A total of 8,116 unique locations from 16 sub-Saharan Africa countries were included in this study. Of these, Angola, Benin, and Uganda have the highest number of locations. The earliest survey from which we extracted data is from Burkina Faso, conducted in 2010, while the latest is from Burundi, conducted in 2016–2017. Malaria prevalence among children under 5 years ranged from 2.2% in Rwanda to 76.1% in Burkina Faso. All countries of West Africa, except Senegal, had higher malaria prevalence compared to East African countries. The highest moderate/severe anemia prevalence was found in Burkina Faso (69.6%). Burkina Faso, Guinea, and Cameroon showed, in descending order, the highest under-five mortality rate. Despite relatively high malaria parasitaemia and anemia levels, Ghana revealed the second lowest under-five mortality rate among the 16 countries examined. Burkina Faso, Burundi, Mozambique, and Uganda were the four countries characterized by a higher malaria burden compared to the anemia burden. All countries except Burkina Faso (11.1%) had severe anemia levels below 10% with the lowest rate observed in Rwanda (0.7%). Overall, the mean malaria prevalence was 31.1%, mean moderate/severe anemia was 39.7%, and mean severe anemia was 3.7%.
Our estimates (Fig. 1) highlight a statistically important effect of comorbidity on under-five mortality across all countries, except Rwanda and Tanzania. We identified a statistically important effect of malaria-anemia comorbidity on under-five mortality in 14 out of 16 countries (except Rwanda and Tanzania), while malaria prevalence alone was statistically important in half of the countries. In Benin, the hazard ratio (HR) of comorbidity was 3·5 times the hazard ratio of parasitaemia alone. The HR of comorbidity was approximately 50% higher in Cameroon, Mozambique, and Togo and approximately 30% higher in Uganda and the Democratic Republic of the Congo compared to the HR of parasitaemia alone. We observed the lowest difference in hazard ratios in Angola and Mali, with 7% and 3% higher malaria-anemia comorbidity hazard, respectively. Burkina Faso was the only country with an important comorbidity effect and no statistically important difference in the hazard ratios of comorbidity and parasitaemia.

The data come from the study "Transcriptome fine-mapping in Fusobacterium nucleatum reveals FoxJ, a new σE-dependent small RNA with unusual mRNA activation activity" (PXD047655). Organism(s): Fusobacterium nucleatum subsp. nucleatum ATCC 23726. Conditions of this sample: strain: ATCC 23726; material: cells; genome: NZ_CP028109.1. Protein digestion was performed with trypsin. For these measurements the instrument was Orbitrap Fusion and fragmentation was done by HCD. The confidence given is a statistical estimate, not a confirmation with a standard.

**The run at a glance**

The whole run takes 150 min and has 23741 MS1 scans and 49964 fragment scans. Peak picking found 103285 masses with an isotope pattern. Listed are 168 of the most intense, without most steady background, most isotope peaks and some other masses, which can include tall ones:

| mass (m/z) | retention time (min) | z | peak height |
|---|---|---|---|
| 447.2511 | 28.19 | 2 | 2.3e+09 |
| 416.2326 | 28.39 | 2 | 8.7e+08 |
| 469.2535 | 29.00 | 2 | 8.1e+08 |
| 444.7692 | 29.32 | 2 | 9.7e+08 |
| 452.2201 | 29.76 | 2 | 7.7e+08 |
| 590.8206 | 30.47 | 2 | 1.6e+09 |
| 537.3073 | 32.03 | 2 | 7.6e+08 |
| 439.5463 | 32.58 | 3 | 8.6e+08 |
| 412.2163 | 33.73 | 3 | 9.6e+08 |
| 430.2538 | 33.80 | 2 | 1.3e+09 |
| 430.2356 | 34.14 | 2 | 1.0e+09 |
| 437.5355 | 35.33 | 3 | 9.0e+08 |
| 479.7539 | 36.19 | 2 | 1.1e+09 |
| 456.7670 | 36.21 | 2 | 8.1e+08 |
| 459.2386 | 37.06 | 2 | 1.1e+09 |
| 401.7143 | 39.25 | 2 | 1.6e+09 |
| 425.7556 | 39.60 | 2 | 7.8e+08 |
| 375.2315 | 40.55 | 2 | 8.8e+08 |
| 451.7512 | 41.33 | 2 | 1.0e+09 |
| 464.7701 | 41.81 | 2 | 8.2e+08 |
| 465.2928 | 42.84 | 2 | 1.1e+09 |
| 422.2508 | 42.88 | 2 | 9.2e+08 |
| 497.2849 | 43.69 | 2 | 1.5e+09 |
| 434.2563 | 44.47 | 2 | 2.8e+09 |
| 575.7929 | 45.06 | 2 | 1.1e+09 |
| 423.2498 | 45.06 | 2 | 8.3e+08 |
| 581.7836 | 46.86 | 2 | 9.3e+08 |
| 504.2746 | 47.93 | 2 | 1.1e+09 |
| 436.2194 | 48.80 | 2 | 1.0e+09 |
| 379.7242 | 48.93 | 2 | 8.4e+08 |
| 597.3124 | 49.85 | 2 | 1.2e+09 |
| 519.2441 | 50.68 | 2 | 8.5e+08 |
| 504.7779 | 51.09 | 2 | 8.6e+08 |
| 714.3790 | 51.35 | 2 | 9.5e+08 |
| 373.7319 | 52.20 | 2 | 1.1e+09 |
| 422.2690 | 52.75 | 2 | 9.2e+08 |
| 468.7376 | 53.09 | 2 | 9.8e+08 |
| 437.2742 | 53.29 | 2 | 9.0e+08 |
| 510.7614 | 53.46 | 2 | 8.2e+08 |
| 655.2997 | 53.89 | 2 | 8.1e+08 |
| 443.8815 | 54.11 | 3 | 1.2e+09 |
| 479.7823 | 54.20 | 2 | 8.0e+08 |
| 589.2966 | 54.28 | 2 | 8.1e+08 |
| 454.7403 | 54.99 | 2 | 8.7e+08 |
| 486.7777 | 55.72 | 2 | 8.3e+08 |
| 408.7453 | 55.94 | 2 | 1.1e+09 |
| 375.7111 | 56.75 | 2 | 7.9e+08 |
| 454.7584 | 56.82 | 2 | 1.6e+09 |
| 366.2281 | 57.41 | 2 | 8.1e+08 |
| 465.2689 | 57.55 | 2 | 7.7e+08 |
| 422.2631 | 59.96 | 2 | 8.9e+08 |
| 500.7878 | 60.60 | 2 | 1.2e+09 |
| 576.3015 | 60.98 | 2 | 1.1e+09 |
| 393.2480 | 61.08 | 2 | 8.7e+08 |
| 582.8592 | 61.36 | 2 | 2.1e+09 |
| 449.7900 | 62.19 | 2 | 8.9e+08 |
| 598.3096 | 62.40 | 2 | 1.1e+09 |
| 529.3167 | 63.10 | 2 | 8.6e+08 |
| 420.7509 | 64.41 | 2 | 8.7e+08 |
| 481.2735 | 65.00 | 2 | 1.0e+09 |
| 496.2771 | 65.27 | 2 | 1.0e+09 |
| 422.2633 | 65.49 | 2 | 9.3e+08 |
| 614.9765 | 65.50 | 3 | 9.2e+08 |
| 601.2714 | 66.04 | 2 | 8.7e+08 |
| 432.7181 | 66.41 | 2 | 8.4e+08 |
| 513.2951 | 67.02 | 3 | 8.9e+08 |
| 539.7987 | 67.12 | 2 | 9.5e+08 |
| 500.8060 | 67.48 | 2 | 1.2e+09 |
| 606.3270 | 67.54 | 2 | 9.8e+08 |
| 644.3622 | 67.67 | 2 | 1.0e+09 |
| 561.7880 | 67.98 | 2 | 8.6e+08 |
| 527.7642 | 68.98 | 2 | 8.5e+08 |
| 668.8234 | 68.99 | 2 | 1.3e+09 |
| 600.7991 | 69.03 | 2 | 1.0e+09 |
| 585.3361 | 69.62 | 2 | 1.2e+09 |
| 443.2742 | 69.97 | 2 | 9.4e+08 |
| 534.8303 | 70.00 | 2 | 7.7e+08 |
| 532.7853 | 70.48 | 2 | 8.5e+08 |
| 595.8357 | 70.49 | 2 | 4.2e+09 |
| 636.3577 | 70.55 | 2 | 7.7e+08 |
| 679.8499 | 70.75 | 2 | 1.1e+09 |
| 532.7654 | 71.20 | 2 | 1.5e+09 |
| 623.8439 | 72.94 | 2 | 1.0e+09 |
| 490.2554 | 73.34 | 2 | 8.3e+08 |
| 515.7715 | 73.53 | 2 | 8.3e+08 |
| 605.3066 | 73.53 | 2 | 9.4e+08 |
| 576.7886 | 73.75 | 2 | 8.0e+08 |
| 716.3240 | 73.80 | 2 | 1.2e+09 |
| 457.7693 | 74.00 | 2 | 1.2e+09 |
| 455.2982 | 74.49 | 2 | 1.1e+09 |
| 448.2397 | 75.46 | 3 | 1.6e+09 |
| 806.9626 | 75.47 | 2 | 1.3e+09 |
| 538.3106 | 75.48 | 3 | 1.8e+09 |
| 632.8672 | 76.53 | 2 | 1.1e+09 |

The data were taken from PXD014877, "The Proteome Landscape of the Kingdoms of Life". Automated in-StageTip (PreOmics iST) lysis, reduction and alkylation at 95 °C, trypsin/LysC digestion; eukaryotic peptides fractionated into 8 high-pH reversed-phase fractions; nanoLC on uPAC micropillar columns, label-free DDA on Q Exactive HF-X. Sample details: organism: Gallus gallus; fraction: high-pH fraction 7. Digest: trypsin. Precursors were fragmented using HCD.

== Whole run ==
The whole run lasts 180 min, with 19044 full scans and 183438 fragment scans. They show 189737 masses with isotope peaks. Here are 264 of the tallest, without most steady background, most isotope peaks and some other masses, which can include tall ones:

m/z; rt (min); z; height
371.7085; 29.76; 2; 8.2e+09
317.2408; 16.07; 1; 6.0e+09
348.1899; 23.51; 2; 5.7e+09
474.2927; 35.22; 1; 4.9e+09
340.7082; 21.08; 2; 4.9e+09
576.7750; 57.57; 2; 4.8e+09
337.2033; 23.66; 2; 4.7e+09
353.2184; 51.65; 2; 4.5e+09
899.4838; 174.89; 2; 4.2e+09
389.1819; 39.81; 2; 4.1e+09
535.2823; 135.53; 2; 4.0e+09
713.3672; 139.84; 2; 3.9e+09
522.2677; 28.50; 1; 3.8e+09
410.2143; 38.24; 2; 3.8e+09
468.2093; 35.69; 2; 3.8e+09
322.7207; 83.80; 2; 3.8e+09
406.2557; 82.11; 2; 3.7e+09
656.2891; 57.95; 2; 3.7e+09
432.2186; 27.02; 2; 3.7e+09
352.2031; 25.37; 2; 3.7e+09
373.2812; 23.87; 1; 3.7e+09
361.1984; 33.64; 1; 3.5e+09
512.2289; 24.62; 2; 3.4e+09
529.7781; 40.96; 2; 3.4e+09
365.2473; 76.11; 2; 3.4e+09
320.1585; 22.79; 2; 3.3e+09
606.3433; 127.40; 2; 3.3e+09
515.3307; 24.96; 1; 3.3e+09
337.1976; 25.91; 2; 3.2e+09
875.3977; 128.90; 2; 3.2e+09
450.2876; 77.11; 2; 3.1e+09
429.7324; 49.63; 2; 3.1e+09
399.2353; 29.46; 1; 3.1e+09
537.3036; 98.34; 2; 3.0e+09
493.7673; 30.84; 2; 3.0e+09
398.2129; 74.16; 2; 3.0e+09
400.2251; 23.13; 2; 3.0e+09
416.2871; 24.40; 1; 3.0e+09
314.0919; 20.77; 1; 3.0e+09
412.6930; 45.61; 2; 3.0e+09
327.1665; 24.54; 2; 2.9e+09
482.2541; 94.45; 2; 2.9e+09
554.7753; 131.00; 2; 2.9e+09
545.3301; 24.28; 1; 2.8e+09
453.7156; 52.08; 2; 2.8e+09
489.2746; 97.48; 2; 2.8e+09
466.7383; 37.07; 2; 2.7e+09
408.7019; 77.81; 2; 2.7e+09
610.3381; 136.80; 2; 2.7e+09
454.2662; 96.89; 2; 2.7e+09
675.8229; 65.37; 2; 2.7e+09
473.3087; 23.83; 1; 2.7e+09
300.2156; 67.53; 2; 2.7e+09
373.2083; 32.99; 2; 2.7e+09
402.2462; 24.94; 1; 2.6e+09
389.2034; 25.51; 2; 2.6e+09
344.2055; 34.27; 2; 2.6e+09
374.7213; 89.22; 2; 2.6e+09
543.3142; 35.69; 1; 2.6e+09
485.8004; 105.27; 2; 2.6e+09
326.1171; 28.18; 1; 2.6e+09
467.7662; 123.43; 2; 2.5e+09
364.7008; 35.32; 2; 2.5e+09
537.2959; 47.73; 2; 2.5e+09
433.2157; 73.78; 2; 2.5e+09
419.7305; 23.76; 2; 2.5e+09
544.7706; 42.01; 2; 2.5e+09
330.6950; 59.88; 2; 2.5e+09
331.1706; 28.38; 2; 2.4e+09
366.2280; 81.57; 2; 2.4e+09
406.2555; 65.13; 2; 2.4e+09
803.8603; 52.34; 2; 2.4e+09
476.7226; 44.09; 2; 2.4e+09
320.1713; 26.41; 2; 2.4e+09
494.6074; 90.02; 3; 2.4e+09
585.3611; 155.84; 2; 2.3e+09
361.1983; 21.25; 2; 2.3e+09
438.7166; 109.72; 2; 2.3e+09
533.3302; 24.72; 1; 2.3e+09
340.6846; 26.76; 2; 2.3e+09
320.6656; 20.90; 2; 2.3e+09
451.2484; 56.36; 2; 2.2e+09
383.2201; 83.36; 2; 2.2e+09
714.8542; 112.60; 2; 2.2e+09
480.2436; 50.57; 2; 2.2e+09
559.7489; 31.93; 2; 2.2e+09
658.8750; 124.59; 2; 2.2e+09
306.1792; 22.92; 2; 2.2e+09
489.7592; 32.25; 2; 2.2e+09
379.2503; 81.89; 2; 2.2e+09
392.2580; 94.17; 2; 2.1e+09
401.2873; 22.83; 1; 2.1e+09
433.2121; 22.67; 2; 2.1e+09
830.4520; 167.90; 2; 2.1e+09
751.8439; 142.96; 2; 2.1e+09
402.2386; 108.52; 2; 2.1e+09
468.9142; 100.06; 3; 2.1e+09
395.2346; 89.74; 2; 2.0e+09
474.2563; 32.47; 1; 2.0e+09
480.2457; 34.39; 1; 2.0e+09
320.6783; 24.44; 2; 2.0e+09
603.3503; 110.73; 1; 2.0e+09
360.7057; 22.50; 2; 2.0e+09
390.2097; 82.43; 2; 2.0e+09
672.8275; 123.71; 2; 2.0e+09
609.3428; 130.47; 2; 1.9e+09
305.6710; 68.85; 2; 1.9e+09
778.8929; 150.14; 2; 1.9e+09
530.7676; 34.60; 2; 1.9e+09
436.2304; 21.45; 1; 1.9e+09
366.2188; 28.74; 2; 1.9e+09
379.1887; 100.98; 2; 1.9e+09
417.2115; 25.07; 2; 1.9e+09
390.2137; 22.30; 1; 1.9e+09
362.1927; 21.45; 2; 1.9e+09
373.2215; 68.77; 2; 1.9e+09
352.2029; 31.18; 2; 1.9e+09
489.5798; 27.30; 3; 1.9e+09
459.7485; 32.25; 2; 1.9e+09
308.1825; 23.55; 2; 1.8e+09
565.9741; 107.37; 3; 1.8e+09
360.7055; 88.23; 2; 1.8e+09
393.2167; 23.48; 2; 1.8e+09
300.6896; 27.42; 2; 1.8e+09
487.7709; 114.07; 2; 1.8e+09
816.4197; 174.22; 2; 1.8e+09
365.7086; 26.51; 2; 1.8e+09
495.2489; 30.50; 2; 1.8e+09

Using the same set of confounders across all countries, we found a statistically important association of malaria-anemia comorbidity prevalence with under-five mortality in 9 out of 16 countries examined (Supplementary Appendix, Table 1.3). Similarly to the results above, the comorbidity prevalence was associated with mortality in countries which did not have an important parasitaemia-mortality relation. In countries with a significant parasitaemia-mortality association, the coefficient of the comorbidity was greater than that of parasitaemia (except Burkina Faso, as observed with country-specific covariates). Estimates for the comorbidity prevalence, adjusted for parasitaemia only prevalence, anemia only prevalence and country-specific confounders, were higher in 7 out of 11 countries compared to unadjusted models for parasitaemia and anemia only prevalences (Supplementary Appendix, Table 1.4). However, in the adjusted analyses the comorbidity was not statistically important in Angola, Guinea and Mali.